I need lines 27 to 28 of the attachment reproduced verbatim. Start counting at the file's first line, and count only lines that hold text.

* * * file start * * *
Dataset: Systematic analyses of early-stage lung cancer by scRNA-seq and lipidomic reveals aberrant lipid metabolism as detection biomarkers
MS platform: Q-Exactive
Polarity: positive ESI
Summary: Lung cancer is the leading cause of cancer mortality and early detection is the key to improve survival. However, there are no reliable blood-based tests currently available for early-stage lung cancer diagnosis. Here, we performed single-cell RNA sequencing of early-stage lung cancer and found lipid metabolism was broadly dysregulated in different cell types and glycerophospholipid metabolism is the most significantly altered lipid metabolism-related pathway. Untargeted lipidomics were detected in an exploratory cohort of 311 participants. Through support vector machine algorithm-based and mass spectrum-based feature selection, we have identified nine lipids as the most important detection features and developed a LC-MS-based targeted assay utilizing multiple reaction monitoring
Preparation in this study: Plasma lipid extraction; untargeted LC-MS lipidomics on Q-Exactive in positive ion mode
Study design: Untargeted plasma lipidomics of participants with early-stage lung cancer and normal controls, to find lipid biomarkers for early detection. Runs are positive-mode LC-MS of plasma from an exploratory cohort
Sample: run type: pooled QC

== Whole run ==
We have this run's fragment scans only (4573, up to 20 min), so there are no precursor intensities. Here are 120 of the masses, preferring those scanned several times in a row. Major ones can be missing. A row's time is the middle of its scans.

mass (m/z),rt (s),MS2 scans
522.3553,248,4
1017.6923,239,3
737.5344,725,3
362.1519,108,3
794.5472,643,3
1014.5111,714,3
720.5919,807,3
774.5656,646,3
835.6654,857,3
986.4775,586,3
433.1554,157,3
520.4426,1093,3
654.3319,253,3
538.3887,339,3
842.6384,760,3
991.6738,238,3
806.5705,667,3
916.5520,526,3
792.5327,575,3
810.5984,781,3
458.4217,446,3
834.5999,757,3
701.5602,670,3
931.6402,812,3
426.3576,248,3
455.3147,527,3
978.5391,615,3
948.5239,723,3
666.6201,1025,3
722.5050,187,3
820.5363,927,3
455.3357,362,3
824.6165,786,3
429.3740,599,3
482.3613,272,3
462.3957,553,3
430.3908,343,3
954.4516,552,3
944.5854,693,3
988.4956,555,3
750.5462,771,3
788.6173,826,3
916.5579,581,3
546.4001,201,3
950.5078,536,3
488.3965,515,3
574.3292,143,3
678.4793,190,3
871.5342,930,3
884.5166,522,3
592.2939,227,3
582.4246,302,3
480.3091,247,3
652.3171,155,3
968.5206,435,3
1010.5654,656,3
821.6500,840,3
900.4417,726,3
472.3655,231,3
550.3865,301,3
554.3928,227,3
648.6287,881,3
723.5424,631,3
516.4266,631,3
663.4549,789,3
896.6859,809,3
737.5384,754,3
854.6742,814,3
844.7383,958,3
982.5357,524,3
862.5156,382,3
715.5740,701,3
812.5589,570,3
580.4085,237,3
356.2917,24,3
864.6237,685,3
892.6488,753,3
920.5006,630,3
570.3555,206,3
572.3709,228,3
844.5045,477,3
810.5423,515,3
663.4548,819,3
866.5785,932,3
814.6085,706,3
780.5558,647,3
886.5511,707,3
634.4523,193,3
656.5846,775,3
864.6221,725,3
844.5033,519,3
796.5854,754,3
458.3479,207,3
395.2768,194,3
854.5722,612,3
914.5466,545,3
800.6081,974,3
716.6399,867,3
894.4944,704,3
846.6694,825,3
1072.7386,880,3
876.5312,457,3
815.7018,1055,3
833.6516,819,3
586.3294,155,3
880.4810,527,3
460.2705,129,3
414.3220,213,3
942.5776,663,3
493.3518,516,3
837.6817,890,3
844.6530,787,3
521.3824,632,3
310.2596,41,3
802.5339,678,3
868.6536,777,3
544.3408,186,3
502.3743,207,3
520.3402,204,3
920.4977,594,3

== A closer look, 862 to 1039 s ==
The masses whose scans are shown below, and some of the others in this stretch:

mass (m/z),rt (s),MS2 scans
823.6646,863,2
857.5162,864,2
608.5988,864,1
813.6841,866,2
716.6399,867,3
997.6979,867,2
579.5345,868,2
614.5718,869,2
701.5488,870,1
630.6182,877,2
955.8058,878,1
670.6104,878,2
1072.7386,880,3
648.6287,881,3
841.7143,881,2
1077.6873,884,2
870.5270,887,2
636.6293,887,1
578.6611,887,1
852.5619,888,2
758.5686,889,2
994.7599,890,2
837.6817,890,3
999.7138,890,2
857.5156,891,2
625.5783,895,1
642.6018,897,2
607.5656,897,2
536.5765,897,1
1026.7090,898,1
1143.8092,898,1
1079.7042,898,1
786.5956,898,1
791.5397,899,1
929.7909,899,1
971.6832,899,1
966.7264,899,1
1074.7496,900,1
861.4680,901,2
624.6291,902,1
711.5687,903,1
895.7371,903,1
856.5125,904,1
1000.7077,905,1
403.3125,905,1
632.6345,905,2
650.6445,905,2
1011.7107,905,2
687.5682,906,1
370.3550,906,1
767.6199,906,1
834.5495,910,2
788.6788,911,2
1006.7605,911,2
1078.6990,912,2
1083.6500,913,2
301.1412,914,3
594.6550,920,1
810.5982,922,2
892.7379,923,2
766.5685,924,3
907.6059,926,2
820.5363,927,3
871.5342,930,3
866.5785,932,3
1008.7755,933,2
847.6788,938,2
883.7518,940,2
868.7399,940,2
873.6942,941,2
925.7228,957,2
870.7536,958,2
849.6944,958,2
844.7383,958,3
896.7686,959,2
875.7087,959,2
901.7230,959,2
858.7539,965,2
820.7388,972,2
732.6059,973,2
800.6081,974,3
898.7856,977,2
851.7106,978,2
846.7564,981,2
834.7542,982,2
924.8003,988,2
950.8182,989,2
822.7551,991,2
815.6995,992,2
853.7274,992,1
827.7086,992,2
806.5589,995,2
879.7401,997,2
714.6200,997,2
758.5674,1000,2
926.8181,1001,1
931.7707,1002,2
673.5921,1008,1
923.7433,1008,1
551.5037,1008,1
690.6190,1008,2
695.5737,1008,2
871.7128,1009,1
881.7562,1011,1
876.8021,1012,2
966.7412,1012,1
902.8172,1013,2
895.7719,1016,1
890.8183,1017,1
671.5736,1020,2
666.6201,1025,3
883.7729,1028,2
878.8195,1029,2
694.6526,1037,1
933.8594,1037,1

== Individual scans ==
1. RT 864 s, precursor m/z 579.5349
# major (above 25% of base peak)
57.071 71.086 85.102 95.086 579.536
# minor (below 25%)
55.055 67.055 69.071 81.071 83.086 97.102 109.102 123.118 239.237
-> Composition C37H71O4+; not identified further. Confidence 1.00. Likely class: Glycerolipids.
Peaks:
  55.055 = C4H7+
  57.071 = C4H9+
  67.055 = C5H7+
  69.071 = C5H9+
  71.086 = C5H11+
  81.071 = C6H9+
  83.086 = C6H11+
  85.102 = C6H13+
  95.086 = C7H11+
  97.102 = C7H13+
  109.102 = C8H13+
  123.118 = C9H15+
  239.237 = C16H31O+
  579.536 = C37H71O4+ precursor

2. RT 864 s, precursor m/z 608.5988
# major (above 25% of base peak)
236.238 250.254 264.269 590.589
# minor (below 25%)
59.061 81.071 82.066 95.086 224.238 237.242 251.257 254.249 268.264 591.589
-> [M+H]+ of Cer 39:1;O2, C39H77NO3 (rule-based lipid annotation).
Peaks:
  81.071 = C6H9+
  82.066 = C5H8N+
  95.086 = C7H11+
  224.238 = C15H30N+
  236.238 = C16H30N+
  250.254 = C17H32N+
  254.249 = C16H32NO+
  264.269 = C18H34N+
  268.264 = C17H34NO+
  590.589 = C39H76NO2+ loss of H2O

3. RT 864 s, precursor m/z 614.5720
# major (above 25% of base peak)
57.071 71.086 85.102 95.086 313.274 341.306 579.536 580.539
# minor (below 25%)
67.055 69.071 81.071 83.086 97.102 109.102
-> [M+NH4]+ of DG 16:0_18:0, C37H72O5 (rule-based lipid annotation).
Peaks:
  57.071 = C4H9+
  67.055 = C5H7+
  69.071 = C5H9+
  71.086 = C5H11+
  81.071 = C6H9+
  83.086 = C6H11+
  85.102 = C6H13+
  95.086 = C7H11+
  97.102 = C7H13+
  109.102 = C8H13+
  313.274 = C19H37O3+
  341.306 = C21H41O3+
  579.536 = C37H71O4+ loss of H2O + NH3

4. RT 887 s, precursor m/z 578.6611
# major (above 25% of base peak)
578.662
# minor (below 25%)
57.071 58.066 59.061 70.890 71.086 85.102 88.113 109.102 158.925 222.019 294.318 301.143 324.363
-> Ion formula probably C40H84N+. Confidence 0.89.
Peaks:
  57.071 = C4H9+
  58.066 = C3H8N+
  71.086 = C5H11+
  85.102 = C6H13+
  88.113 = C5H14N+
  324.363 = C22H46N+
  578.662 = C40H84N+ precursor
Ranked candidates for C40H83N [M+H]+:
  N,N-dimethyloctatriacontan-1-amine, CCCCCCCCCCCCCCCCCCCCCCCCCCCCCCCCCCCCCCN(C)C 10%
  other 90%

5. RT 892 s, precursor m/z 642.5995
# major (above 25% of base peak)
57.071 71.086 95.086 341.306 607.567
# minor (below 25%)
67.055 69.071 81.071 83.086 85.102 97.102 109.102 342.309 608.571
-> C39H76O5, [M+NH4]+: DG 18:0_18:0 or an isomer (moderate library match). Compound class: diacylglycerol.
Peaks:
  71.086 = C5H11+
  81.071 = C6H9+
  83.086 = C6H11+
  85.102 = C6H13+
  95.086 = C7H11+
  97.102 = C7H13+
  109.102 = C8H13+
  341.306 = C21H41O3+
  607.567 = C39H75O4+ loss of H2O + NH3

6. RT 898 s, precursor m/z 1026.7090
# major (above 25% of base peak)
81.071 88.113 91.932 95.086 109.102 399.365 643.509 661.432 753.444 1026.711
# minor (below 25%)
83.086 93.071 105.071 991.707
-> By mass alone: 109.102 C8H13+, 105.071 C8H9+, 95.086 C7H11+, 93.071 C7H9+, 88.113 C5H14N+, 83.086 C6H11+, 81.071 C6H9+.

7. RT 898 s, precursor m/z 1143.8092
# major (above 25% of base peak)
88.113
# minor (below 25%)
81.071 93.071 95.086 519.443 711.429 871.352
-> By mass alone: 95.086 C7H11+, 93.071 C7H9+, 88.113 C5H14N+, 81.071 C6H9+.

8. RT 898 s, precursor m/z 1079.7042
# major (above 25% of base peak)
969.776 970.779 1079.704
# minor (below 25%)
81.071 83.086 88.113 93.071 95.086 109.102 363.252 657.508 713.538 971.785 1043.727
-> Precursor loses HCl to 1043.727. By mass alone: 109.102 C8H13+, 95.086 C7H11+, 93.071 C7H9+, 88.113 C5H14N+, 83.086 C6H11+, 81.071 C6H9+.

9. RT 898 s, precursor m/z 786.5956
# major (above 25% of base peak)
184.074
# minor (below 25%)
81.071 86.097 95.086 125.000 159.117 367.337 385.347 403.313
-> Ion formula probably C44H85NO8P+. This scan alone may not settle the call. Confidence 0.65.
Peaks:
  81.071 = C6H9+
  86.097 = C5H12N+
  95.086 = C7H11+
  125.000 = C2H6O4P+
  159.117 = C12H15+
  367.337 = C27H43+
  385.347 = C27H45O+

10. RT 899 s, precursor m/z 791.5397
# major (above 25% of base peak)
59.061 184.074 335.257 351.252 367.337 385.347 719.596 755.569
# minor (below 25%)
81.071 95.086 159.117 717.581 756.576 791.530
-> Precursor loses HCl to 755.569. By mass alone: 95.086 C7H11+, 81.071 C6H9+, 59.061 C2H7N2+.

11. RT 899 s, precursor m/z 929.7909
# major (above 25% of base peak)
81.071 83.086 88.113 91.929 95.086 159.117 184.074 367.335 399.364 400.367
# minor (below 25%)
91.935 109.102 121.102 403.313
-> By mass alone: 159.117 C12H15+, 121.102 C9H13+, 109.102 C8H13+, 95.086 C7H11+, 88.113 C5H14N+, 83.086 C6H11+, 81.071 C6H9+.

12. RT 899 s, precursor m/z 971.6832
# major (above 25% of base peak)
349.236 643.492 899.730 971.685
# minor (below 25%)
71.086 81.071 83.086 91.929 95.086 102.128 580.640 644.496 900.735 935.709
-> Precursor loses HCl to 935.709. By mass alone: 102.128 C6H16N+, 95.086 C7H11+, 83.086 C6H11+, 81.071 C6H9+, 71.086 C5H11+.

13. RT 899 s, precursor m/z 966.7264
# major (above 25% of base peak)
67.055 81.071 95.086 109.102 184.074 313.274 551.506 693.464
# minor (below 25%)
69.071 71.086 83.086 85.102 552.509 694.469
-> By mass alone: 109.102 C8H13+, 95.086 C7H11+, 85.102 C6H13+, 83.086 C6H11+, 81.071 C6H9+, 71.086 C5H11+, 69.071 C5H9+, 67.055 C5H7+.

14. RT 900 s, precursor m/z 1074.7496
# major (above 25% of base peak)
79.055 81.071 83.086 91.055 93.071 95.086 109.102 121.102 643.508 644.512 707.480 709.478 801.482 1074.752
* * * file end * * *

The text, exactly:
806.5705,667,3
916.5520,526,3